USC business journalism initiative expands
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The University of South Carolina will expand its emerging specialty in business and financial journalism as a result of a national program that sends visiting professors to universities around the country to teach business journalism.
Funded by the Donald W. Reynolds Foundation, the program will bring a visiting business journalism professor to teach business journalism at USC’s School of Journalism and Mass Communications in the spring.
“This is an exciting opportunity for us to enhance our teaching in this critical area of journalism that we have undertaken through the Ken Baldwin Business Journalism Endowment,” said Dr. Carol Pardun, director of the School of Journalism and Mass Communications.
USC’s visiting professor is expected to teach an undergraduate course on business journalism and a graduate course on business foundations for future media managers and help develop the business journalism initiative, Pardun said.
Currently, the school has two endowments to enhance teaching of business journalism. In March 2009, USC alumnus Kenneth W. Baldwin Jr. gave $500,000 to the school to establish the Baldwin Business and Financial Journalism Fund to support teaching, research and other activities.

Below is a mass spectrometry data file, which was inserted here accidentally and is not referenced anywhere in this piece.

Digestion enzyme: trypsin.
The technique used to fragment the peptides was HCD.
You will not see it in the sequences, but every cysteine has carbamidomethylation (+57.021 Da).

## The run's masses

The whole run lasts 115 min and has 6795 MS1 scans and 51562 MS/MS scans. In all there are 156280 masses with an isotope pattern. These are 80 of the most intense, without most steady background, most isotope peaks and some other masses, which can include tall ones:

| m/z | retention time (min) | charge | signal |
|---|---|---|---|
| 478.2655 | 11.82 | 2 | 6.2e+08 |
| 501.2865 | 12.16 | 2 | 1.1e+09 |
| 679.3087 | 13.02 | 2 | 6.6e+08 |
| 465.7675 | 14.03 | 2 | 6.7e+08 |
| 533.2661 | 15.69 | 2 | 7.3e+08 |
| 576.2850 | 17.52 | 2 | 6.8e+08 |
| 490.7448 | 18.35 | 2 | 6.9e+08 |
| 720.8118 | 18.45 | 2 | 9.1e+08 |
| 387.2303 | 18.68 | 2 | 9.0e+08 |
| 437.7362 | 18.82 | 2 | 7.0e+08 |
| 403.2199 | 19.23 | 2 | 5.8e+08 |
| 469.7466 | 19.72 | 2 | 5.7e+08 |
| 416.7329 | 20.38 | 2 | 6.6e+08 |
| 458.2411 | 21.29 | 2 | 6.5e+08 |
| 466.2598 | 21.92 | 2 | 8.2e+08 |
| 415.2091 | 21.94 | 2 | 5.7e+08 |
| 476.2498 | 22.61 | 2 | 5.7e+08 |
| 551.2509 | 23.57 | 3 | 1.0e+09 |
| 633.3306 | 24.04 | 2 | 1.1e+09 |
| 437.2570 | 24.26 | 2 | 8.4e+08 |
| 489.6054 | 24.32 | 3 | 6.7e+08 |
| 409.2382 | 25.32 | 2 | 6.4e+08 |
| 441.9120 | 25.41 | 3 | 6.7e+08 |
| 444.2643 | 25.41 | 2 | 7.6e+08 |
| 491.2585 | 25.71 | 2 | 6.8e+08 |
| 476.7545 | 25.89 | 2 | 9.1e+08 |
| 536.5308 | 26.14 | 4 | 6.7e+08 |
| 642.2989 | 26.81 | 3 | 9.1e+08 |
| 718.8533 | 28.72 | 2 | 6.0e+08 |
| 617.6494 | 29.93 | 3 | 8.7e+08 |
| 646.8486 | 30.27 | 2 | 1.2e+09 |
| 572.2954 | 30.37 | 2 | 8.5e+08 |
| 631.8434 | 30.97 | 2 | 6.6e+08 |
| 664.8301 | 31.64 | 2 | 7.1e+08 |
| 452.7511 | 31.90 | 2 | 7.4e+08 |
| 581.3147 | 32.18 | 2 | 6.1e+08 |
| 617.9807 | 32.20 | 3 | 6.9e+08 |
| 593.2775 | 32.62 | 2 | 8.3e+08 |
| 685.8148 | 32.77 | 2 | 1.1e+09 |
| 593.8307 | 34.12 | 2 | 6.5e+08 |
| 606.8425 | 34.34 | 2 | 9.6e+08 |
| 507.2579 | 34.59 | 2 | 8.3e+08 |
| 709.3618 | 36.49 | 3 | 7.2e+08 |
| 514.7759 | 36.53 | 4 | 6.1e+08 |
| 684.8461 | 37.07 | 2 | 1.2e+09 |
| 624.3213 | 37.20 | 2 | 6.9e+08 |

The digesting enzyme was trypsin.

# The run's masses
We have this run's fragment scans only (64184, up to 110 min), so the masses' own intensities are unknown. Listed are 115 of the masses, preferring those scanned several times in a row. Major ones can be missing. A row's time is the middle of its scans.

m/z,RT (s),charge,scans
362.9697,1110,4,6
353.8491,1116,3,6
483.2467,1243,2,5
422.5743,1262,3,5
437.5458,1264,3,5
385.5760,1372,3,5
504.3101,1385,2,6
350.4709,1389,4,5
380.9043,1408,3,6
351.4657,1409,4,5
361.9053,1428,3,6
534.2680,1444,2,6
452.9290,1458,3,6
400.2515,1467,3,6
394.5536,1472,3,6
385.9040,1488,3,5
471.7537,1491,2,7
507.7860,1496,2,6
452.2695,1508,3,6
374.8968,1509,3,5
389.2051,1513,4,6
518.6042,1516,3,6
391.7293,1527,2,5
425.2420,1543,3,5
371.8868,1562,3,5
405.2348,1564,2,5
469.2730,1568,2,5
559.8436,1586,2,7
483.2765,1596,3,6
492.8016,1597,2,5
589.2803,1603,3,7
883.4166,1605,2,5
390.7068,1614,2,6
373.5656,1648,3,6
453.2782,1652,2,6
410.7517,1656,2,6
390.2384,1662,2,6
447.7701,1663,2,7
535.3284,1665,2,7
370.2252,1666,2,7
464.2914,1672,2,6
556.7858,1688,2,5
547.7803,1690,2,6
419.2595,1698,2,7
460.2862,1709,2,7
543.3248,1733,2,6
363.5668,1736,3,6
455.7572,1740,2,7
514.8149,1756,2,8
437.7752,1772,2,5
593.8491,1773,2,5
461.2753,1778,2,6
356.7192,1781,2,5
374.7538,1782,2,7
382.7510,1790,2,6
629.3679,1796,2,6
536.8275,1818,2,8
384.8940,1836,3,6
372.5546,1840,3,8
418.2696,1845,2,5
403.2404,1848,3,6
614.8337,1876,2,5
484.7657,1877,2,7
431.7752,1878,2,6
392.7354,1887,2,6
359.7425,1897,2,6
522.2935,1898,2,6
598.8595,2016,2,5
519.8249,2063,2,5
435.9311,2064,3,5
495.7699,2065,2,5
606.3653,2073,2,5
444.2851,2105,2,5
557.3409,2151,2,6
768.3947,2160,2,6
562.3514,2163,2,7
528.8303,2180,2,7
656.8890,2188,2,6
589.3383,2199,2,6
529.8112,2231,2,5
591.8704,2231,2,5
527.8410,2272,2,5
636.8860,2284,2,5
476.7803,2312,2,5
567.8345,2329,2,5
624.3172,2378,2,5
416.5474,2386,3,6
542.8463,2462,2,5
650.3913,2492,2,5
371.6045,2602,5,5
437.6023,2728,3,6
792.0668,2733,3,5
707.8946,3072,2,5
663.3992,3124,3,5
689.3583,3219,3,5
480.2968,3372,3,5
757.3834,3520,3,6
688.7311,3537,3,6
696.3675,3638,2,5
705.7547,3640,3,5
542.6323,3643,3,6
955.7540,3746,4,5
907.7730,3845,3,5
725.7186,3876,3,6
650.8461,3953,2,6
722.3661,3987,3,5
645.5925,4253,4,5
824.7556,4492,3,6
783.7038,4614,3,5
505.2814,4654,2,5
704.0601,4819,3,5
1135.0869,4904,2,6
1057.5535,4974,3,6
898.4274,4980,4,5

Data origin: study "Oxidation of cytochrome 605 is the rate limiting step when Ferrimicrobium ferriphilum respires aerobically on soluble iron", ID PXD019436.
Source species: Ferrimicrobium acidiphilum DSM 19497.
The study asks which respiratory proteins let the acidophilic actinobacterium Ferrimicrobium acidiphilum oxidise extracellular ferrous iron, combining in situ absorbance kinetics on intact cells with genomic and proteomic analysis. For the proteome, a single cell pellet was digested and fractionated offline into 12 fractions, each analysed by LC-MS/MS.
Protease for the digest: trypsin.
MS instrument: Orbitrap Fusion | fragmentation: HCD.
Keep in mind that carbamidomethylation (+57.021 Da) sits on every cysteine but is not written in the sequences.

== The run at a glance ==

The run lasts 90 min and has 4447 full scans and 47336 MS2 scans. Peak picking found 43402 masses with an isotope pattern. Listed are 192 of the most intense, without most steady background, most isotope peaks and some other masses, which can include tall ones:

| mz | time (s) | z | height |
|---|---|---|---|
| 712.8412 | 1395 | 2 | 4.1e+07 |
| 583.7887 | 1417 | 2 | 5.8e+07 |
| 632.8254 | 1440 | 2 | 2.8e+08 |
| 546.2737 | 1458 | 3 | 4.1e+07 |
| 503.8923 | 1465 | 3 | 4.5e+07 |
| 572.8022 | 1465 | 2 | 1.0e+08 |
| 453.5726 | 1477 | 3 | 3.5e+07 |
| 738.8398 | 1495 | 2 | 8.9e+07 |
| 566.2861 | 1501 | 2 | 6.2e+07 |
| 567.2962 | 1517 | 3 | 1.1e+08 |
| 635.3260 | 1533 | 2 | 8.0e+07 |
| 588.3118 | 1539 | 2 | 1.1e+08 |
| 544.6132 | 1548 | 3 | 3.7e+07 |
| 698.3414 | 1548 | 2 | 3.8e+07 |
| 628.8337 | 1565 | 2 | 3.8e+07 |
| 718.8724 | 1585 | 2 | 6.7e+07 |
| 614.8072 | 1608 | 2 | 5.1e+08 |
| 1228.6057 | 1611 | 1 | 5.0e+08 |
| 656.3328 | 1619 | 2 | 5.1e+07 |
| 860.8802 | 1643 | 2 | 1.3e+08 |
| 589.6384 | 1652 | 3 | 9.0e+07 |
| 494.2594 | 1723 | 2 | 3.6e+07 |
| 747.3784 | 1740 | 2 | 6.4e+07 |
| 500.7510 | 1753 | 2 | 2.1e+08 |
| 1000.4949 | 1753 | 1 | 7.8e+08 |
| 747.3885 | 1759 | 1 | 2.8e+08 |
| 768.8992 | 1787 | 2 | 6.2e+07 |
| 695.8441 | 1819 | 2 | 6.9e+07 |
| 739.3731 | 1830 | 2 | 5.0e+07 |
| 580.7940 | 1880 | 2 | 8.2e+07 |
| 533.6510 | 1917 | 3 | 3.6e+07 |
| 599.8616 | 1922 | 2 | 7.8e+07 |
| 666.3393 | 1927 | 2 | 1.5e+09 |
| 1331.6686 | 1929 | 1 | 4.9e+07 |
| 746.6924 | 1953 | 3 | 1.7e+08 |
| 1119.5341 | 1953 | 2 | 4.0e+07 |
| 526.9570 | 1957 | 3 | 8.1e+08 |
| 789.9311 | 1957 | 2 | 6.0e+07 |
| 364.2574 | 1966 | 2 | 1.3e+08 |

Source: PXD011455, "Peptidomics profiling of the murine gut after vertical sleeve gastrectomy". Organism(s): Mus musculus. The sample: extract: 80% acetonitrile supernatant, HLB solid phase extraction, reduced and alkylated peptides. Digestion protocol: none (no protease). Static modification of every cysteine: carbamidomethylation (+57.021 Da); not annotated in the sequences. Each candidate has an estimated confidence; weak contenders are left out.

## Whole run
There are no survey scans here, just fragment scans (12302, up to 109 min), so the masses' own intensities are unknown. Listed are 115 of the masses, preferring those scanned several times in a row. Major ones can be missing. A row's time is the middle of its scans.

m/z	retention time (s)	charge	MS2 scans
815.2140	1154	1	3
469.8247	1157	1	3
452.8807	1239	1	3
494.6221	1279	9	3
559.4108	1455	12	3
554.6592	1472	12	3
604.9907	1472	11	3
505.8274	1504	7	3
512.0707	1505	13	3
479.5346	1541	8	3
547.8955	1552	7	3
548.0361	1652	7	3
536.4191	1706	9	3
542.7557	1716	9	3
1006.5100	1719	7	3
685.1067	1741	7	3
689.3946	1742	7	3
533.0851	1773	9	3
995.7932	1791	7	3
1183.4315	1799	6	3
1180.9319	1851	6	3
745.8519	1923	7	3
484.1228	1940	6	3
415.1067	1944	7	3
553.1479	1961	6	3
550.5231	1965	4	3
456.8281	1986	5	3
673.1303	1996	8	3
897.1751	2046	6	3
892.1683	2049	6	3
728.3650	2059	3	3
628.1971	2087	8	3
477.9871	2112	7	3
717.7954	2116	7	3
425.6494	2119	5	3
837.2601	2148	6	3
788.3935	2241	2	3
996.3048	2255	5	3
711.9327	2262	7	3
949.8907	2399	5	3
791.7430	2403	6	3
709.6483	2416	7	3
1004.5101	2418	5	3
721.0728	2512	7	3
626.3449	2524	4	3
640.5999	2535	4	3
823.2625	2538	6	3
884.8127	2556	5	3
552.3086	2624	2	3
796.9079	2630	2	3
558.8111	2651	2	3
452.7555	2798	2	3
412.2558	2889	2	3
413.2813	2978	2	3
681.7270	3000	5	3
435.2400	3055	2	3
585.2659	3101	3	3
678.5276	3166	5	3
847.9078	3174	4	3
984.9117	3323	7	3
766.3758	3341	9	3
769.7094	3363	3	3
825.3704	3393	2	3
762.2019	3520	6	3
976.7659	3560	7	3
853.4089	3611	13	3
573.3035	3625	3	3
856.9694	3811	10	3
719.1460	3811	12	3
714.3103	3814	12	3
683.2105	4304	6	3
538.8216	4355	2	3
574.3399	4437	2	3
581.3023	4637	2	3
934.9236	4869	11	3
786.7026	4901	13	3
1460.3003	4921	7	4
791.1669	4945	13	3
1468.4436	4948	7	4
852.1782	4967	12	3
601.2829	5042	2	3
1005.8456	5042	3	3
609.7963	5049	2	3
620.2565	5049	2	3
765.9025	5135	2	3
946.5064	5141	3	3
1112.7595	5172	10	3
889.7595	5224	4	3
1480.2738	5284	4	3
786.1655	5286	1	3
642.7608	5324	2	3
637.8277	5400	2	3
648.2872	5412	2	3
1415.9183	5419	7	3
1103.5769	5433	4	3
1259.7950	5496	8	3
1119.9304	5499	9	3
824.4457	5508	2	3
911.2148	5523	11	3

Last year, the Society of American Business Editors and Writers (SABEW) established the David J. Morrow Scholarship to honor the memory of David Morrow, a highly respected business journalist, teacher and a USC journalism graduate. SABEW’s board of directors channeled $90,000 in memorial gifts to USC in Morrow’s honor.
Pardun said interest in business journalism among students appears to be increasing. A business journalism course taught last May attracted undergraduate business students, an indication of interest and the potential for partnership with the Darla Moore School of Business, Pardun said. Kevin Noblet, the SABEW president, was a participant in the special topics “Maymester” course, along with board member Beth Hunt.
“Living through the current recession gives us a good ‘life lesson’ on the importance of financial literacy and an informed citizenry,” Pardun said. “There is a business side to just about every part of the news. The idea of business journalism is a commitment to this understanding.”
The program, called the Reynolds Visiting Business Journalism Professor Program, is a five-year initiative and is administered through Arizona State University. In addition to USC, Colorado State University, Grambling State University and Texas Christian University were among the first colleges selected.
Since 2003, more than 10,000 journalists have learned to cover business better through free training from the Donald W. Reynolds National Center for Business Journalism. The center is at the Walter Cronkite School of Journalism and Mass Communication at Arizona State University’s Phoenix campus. It is funded by the Donald W. Reynolds Foundation, a national philanthropic organization founded in 1954 by the late media entrepreneur for whom it is named. Headquartered in Las Vegas, it is one of the largest private foundations in the United States.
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